Hakai Magazine

killer whales under water
Some killer whale populations specialize in eating a single prey, while others are generalists, happy to feed on a wide range of meals. Photo by Richard Robinson/NPL/Minden Pictures

Killer Whales’ Cultural Bottleneck

A new paper suggests killer whales’ cultures may be driving down their genetic diversity—but not all researchers agree.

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by Claudia Geib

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Hal Whitehead says some killer whales appear to follow an old saying of his mother’s: they do what they do “because it’s the done thing.” In a recent paper, the biologist at Nova Scotia’s Dalhousie University suggests that a killer whale’s “done thing”—having a culture that often defines its behavior—has gone and done another thing: by amplifying differences between different killer whale groups’ DNA, culture has caused different populations of these iconic white and black whales to have limited genetic diversity. This scant diversity is likely to have serious ramifications down the line, as killer whales face a world that humans are rapidly changing beneath their fins.

Although not quite the same as a shared love of samba music or tribal tattoos, killer whale cultures, on a basic level, are not so different from human ones: they comprise sets of behaviors passed down through generations. Crucially, this transmission is social. Killer whales are taught these behaviors—they aren’t inherited through DNA. In some killer whale populations, culture revolves around what foods they eat: whether they specialize in hunting a single food (just fish, just seals, or just penguins, for example), or if they’ll munch on whatever they can catch.

In his study, Whitehead used a computer model that represented clusters of individual killer whales. He assigned each killer whale either a specialized or generalized hunting behavior. Whitehead then set the simulated whales to learn from one another.

“The part that’s particularly important in this model is that specialization,” he explains. “What happens is [the specialized killer whales] become really good at eating that prey type, they become more efficient. But they become less good at eating the other kinds of prey. It’s a trade-off there—and that’s what the model assumes.”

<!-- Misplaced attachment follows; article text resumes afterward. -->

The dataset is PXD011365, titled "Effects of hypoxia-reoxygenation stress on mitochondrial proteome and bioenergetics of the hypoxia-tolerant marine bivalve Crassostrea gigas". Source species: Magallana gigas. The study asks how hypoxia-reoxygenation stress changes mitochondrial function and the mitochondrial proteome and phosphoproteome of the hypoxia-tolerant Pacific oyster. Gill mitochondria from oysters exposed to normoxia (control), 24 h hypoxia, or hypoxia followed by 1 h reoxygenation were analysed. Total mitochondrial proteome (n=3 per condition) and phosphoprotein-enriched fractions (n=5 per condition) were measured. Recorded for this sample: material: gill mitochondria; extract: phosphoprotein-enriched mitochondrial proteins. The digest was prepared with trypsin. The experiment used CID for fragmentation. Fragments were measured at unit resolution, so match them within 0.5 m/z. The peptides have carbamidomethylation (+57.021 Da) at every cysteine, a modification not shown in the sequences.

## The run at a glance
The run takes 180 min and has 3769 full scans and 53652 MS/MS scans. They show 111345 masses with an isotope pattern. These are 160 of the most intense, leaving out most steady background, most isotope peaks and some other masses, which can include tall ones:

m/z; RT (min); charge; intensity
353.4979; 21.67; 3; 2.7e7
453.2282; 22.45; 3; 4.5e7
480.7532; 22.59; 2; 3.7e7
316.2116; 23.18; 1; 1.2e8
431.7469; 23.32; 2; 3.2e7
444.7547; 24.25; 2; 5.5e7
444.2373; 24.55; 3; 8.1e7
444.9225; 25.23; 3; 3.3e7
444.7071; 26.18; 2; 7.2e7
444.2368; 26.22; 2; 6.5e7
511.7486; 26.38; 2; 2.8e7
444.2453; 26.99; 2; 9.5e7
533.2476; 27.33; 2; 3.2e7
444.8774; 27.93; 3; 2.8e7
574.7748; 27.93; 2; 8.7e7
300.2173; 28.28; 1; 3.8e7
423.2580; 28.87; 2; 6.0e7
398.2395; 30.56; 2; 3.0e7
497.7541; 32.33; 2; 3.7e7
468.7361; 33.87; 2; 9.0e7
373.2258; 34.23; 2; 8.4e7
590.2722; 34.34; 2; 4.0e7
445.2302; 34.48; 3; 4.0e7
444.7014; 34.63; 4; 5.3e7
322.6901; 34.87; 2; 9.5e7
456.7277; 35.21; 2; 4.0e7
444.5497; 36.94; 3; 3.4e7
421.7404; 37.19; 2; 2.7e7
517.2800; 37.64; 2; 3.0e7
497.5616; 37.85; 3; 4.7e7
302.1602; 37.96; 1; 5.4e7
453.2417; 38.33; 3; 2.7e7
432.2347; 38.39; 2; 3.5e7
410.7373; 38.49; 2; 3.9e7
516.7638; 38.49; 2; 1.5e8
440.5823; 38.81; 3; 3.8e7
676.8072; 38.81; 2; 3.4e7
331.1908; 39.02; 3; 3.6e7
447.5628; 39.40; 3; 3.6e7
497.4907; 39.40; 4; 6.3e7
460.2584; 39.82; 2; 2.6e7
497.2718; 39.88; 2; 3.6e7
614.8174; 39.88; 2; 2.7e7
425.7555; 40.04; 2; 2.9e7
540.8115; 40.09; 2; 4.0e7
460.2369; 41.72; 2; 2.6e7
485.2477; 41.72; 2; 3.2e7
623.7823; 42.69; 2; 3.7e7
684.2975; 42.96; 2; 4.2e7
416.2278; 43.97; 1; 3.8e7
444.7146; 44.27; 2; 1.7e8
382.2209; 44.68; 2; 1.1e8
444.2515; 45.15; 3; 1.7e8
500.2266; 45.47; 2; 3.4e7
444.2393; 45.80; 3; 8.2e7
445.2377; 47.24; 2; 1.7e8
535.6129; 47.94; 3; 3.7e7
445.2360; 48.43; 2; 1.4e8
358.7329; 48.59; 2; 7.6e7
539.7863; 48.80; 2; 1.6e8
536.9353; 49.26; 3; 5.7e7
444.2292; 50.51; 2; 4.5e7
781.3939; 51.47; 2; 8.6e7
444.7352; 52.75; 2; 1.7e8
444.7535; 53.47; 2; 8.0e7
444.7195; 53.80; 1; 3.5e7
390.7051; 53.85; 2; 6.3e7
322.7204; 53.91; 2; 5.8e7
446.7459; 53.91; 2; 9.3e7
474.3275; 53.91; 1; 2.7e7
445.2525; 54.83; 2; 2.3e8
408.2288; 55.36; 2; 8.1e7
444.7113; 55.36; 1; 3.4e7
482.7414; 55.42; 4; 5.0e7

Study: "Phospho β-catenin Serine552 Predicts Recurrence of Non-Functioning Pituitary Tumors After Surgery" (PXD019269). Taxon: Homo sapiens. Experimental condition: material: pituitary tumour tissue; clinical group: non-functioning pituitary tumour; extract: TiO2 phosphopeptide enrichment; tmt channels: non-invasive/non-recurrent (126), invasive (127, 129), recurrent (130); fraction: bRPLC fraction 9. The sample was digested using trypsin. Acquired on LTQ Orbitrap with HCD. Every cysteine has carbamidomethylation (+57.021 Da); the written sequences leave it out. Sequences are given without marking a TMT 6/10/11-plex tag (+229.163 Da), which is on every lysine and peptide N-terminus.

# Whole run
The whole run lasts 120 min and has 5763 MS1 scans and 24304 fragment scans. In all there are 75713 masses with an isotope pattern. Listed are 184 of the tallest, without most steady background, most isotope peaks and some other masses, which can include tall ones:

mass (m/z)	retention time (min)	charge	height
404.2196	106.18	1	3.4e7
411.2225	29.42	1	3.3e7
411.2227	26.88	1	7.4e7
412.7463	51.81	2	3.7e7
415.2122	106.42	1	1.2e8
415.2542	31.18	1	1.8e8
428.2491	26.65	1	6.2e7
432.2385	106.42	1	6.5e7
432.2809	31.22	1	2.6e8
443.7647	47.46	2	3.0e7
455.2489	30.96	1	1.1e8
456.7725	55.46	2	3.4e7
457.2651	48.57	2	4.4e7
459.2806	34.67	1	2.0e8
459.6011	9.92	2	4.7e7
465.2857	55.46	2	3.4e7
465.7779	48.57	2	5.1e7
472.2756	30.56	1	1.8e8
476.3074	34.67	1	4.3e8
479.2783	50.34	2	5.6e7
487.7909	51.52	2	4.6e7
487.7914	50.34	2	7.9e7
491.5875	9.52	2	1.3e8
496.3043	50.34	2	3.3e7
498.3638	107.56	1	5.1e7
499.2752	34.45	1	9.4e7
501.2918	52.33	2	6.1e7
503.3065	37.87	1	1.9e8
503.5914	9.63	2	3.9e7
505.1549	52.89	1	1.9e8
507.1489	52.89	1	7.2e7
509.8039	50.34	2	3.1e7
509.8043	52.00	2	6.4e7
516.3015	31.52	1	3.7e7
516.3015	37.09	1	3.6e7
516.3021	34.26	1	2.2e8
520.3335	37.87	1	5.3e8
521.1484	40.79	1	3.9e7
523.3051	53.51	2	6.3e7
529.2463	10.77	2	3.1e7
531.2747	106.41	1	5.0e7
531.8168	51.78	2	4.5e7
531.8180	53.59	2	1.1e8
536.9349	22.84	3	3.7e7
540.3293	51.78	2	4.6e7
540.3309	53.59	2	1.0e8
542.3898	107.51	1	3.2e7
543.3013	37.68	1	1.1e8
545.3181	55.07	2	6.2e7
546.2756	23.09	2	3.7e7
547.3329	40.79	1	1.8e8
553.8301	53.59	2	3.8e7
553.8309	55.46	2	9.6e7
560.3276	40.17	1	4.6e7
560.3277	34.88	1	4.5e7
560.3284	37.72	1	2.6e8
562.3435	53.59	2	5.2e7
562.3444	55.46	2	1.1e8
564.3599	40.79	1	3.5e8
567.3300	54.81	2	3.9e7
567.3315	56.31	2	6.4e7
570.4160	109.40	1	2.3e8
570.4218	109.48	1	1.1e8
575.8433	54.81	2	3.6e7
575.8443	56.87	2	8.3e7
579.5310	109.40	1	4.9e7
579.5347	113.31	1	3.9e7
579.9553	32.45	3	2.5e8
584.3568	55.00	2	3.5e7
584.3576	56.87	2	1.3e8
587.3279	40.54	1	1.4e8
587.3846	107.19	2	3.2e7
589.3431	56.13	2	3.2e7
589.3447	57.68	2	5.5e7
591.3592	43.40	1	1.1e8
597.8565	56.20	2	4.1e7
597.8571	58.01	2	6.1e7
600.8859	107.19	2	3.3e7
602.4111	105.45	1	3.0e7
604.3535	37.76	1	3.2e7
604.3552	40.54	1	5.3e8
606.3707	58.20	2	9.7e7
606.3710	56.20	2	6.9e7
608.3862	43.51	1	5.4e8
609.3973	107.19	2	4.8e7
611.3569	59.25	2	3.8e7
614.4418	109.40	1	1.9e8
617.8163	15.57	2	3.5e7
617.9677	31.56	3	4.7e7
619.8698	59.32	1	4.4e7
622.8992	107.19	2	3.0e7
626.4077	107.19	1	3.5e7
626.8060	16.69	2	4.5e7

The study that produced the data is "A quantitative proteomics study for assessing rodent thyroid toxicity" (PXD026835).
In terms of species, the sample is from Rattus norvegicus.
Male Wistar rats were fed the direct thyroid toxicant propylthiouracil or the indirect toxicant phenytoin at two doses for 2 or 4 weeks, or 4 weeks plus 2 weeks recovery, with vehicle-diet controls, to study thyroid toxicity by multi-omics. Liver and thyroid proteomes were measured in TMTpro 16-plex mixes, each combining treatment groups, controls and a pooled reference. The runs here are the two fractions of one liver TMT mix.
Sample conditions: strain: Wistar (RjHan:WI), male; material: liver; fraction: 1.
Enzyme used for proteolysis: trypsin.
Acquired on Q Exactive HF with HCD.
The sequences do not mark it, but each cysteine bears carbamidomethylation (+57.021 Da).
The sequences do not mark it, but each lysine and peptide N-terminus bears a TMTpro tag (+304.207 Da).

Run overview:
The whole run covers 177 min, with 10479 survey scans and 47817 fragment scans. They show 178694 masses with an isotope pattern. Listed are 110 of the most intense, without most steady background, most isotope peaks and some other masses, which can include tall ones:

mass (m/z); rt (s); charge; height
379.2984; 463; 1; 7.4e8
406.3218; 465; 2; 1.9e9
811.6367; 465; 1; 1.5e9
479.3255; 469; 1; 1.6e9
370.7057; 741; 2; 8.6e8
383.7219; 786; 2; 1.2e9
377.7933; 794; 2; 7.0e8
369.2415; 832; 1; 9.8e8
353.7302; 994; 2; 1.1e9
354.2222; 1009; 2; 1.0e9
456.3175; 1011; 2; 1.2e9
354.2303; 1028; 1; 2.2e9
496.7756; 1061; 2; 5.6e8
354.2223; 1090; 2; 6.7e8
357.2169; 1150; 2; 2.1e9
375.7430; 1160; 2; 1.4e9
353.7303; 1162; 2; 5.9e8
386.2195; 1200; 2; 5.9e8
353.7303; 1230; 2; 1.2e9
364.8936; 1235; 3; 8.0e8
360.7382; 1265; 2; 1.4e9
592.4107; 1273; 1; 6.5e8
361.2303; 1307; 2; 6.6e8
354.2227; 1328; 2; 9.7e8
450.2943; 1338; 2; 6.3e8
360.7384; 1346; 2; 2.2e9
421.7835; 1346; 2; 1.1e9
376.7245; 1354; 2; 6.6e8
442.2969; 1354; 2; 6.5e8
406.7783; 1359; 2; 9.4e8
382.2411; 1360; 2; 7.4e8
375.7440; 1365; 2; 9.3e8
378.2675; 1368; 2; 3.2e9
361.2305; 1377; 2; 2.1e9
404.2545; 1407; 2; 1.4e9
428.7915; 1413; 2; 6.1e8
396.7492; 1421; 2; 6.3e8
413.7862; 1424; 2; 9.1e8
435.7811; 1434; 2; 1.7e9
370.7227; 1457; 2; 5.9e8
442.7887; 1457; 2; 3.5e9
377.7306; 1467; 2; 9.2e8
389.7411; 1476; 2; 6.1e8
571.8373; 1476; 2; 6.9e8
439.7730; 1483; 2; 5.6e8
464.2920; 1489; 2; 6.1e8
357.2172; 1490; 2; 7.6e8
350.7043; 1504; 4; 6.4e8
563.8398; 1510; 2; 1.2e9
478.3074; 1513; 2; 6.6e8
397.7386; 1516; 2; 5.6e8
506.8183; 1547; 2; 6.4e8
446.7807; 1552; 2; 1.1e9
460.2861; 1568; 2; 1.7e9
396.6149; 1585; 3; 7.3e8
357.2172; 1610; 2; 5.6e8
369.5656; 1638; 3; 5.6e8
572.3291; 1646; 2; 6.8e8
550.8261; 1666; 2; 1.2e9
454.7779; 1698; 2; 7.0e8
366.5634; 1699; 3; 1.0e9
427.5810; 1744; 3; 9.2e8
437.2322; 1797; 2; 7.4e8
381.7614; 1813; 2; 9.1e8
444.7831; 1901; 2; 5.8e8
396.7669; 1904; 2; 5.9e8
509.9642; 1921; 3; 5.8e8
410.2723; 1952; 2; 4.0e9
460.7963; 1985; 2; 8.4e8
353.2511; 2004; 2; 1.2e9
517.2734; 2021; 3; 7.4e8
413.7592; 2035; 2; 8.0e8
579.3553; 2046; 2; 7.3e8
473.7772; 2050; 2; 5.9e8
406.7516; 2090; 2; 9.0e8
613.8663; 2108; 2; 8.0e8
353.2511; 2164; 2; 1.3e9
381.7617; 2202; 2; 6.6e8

As time goes on, the model shows that specialized killer whales tend to lose out—their populations become smaller and have lower genetic diversity. This lack of genetic diversity showed up in the specialized killer whales’ nuclear genes, which they receive from both parents, but was most pronounced in their mitochondrial genes, which they get from only their mothers.

Reduced nuclear genetic diversity can lead to lower disease resistance, among other problems. This process may already be hurting reproduction rates for one group of highly specialized killer whales—the salmon-eating southern residents of the northeast Pacific.

Less mitochondrial diversity in these specialized whales suggests an even broader problem: according to Whitehead, it mirrors a lack of cultural diversity. Killer whale societies are matrilineal, with mothers passing down knowledge between generations. If their mothers’ genes are not introducing much variety, that suggests there aren’t many new inputs of culture, either.

Such inflexible cultures could leave killer whales less able to adapt to changes around them. For example, if salmon went extinct because of overfishing, pollution, or climate change, salmon-eating killer whales may be unable to kick their culturally mediated diet, leaving them unable to find new food.

Yet not every researcher agrees that these restrictive cultures make it all the way into the whales’ genetics.

Andrew Foote, a killer whale genetics expert at the Norwegian University of Science and Technology, disagrees that Whitehead’s model shows culture, specifically, is driving down genetic diversity. He sees the evidence pointing to geographic separation, also known as allopatry.

It works like this: thousands of years ago, killer whales stemmed from a common ancestor, and were a genetically uniform group. Then, this large group broke into smaller, geographically separated subgroups—sometimes because of global events, like ice ages, that trapped these small groups in limited areas. Just like Darwin’s finches, Foote says, these “islands” of killer whales evolved independently of each other. Some groups were so small that they experienced a founder effect, in which a very limited genetic profile became the group’s standard.

Over time, as ice melted and seas flowed together, these groups reunited. They lived side by side once more, but now showed very different—and among the founder effect groups, very limited—genetic codes.

Foote says the new paper is an example of a trend in killer whale science that worries him: of using culture as the default explanation for behavior, rather than searching for alternate possibilities.

“If we can’t find a genetic explanation for it, we assume it’s culture,” Foote says. “I think we can maybe question that a little bit, and set a high threshold on culture as the explanation, just as we put on a genetic explanation. A lot of times that means we won’t be able to identify what the cause is—but then we just have to be okay with saying we don’t know.”

Regardless of how these limits on genetic diversity came about, both Foote and Whitehead agree that killer whales that can’t adapt are likely in for tough times ahead.

Much of Foote’s genetic research has focused on the genetics of ancient killer whales, including populations that were not able to adapt to previous changes in Earth’s climate. These groups stayed behind as their fellows migrated into more habitable waters. Ultimately, whether it was their culture or their ancient heritage that limited them, these laggards went extinct.